A copy of Leonardo da Vinci's "Mona Lisa" was painted by a pupil or follower of the artist at about the same time as the original was created, and is now considered the oldest known copy of the enigmatic piece of work, scientists announced this week.
The painting was previously held in the Spanish royal collections, before it was sent to Madrid in 1819 when the Museo del Prado there was founded. Researchers studying the artwork think it is the painting referred to in 1666 in an inventory of the palace Alcázar in Seville as a female portrait associated with da Vinci. They suspect the copy may have reached Spain in the early part of the 17th century, according to Miguel Falomir Faus, the Prado's curator of Italian Painting up to 1700.
The painting originally received little notice because its sitter is posed in front of a plain black background, not a landscape as in da Vinci's "Mona Lisa." But as conservators were restoring the painting for its inclusion in a da Vinci exhibition at the Louvre in Paris scheduled to open March 29, they found that the black varnish obscured a copy of da Vinci's dreamy countryside. This Mona Lisa copy sheds light on details of the mysterious woman posing in the painting, including the cloth covering her breast, the semi-transparent veil around her shoulders and the shape of the chair. The copy also shows more clearly the landscape in the background.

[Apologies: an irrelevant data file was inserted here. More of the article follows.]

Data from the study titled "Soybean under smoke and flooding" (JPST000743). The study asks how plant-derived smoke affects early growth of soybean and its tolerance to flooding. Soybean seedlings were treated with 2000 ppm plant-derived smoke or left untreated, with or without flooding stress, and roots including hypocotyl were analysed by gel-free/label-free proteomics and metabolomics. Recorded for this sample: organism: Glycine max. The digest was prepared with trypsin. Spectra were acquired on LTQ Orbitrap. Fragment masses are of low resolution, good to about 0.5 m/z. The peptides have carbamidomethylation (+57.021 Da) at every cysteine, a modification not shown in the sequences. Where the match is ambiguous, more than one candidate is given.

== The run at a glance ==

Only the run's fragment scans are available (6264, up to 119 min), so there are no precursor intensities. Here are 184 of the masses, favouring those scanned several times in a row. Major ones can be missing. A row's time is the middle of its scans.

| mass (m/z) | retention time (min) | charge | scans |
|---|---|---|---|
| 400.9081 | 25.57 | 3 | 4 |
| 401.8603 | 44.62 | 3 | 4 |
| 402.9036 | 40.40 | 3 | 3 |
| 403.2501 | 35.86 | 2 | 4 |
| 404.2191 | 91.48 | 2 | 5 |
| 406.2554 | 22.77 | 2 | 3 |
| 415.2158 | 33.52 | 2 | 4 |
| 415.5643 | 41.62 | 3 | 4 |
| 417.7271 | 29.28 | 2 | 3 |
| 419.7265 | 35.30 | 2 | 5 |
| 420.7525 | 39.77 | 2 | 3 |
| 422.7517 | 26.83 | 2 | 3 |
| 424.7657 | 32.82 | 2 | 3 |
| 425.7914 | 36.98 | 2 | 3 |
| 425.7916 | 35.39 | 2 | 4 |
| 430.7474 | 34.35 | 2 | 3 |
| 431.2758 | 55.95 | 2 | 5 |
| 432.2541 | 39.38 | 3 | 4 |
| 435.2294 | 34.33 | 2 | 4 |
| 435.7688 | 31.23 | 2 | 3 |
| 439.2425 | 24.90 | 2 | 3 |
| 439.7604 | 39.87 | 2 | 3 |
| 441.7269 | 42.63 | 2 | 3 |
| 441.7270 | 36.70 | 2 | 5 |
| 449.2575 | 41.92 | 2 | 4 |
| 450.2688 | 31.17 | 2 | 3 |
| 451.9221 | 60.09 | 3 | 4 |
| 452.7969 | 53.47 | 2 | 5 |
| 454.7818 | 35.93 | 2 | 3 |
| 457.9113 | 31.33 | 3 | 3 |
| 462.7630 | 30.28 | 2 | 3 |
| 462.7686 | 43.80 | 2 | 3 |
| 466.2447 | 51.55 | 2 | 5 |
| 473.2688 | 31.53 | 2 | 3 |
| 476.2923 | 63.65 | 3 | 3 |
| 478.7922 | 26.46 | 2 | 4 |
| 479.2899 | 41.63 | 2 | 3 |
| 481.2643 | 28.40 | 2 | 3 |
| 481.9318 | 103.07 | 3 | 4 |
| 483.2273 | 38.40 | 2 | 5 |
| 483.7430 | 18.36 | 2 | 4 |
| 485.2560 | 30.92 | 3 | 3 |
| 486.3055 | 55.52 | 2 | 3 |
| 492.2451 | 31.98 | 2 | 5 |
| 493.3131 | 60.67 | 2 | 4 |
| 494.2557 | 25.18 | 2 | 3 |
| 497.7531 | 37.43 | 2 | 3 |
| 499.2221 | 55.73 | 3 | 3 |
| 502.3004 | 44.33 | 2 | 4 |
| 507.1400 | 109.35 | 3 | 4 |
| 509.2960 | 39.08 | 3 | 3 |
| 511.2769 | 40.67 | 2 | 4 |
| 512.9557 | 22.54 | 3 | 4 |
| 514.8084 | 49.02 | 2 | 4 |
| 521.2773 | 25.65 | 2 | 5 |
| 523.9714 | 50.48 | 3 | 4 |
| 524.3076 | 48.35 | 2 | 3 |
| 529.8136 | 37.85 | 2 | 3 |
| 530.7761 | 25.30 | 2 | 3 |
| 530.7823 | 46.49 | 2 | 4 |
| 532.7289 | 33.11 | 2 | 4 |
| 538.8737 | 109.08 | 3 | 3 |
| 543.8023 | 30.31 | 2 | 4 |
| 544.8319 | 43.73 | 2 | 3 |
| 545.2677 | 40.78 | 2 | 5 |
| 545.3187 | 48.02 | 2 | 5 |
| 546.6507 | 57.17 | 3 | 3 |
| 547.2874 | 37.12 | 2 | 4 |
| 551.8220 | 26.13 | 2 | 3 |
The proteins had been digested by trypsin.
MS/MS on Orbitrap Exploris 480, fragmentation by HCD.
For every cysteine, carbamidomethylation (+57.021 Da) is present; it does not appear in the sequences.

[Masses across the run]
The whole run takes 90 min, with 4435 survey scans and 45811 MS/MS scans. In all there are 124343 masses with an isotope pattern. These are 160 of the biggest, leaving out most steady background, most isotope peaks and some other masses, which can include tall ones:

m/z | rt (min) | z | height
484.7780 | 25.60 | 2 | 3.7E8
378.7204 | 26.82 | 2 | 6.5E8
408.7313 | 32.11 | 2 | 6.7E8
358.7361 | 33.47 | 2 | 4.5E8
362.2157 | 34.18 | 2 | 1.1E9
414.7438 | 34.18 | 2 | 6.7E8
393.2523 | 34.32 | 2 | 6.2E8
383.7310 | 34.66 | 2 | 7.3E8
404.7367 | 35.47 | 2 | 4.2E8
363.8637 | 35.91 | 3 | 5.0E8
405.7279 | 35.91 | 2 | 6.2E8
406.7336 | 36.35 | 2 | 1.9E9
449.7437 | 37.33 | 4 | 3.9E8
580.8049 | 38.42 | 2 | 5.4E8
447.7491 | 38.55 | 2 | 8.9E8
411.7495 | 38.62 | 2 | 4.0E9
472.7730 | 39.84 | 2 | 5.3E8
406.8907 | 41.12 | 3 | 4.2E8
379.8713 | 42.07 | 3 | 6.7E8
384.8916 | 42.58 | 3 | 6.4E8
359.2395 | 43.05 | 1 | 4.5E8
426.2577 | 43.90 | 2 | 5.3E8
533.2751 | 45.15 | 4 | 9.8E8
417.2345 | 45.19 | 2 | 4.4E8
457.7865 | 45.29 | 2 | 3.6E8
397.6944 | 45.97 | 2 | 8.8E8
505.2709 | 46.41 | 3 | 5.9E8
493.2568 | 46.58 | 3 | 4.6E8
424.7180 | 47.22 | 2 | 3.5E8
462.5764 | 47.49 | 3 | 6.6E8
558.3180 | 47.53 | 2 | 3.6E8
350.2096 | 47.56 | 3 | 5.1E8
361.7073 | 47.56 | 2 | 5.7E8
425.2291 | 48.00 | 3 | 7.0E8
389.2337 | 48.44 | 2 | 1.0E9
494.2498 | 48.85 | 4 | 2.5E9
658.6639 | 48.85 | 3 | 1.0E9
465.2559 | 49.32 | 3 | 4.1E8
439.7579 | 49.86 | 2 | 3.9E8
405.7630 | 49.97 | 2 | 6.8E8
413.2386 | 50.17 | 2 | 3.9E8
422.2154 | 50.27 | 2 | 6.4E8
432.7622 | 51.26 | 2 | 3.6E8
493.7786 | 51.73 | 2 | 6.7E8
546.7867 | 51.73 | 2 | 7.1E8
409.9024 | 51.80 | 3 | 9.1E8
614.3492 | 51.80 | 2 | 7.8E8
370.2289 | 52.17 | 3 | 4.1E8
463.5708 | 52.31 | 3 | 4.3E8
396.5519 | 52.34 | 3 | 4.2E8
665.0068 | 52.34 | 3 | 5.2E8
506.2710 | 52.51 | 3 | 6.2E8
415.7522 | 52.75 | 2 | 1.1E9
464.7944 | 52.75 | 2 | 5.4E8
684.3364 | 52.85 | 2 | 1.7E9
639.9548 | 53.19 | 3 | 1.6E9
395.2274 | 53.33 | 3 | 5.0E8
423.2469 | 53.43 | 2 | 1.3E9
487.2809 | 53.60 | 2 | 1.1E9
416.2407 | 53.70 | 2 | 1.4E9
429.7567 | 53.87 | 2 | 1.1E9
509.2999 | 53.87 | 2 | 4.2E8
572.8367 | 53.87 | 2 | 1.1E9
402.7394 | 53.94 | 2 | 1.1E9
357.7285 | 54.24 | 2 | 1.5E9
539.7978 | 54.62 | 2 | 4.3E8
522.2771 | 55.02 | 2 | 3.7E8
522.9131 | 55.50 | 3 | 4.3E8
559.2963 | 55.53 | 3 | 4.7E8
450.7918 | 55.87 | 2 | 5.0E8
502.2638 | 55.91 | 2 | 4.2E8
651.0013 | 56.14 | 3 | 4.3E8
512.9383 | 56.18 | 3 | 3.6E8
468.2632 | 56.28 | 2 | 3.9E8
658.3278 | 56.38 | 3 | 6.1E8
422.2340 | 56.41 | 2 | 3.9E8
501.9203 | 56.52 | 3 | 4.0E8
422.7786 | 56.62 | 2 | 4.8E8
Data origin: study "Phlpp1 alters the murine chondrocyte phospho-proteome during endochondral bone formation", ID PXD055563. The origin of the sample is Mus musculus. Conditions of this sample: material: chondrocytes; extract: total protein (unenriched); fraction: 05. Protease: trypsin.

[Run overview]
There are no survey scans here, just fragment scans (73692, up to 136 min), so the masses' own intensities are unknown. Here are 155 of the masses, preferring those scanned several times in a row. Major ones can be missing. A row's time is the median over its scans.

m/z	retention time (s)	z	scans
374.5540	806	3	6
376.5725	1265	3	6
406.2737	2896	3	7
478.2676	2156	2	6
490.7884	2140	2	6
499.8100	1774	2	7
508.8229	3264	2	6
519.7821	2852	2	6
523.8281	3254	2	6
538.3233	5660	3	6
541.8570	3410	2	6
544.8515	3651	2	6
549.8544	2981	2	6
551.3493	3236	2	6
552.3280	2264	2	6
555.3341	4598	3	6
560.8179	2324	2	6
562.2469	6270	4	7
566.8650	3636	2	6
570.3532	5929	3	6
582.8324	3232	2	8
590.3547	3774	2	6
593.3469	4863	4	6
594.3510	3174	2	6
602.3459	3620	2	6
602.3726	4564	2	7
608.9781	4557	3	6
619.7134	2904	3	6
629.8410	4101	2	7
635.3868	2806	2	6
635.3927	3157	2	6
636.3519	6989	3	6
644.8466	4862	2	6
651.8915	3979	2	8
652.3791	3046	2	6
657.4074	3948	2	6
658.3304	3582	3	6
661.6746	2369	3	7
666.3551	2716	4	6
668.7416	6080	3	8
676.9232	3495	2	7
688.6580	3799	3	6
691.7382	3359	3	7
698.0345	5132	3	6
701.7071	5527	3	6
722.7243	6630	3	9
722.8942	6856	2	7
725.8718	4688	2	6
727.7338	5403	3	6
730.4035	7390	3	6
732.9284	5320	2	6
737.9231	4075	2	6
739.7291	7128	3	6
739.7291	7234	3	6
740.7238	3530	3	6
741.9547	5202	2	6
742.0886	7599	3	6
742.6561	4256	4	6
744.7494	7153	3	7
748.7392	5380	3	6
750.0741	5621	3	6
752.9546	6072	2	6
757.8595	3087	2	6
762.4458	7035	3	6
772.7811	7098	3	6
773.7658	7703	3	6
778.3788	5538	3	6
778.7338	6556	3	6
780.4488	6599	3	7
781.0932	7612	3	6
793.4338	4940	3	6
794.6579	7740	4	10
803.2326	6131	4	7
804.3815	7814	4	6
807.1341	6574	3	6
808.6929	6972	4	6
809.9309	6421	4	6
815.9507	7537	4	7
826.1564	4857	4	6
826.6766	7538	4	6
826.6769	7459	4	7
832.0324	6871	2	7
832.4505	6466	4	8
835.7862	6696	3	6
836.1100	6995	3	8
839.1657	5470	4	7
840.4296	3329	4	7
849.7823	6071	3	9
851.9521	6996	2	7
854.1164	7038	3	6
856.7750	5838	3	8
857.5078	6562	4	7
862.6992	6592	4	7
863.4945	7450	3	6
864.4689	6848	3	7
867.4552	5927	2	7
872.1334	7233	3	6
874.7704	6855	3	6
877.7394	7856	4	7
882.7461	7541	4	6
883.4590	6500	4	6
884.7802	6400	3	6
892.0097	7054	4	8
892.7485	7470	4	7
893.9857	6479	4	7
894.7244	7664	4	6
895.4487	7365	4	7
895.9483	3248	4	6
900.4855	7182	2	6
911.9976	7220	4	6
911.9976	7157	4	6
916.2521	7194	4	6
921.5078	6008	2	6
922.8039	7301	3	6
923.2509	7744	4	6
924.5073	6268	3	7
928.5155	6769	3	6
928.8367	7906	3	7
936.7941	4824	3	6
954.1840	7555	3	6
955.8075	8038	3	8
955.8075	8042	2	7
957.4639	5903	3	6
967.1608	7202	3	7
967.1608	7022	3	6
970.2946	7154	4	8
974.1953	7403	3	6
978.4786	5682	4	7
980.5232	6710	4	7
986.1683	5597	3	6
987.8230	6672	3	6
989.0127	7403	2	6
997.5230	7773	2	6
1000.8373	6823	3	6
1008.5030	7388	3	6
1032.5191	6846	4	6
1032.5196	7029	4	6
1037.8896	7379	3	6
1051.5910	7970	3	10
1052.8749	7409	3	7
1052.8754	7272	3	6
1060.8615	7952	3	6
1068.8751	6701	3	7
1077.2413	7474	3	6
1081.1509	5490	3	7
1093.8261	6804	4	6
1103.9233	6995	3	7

Previous research has suggested da Vinci did indeed give Mona Lisa eyebrows, though they have since disappeared. That same study, in which an engineer scanned the original painting with various wavelengths of light, also suggested the great artist first painted fingers on the sitter's left hand in a slightly different position.
Scientists have also long wondered the identity of the sitter. Last year, archaeologists reported they had unearthed the skeleton that possibly belonged to Lisa Gherardini Del Giocondo, the women believed to be the model for da Vinci's famous painting, in a Florence convent. Based on an early look at the cranium and pelvis, the skeleton appears to be female, researchers said.
Restoration of the rediscovered copy is expected to be complete in about three weeks. The discovery was announced at the meeting of the Prado's Royal Board of Trustees.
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Jeanna served as editor-in-chief of Live Science. Previously, she was an assistant editor at Scholastic's Science World magazine. Jeanna has an English degree from Salisbury University, a master's degree in biogeochemistry and environmental sciences from the University of Maryland, and a graduate science journalism degree from New York University. She has worked as a biologist in Florida, where she monitored wetlands and did field surveys for endangered species. She also received an ocean sciences journalism fellowship from Woods Hole Oceanographic Institution.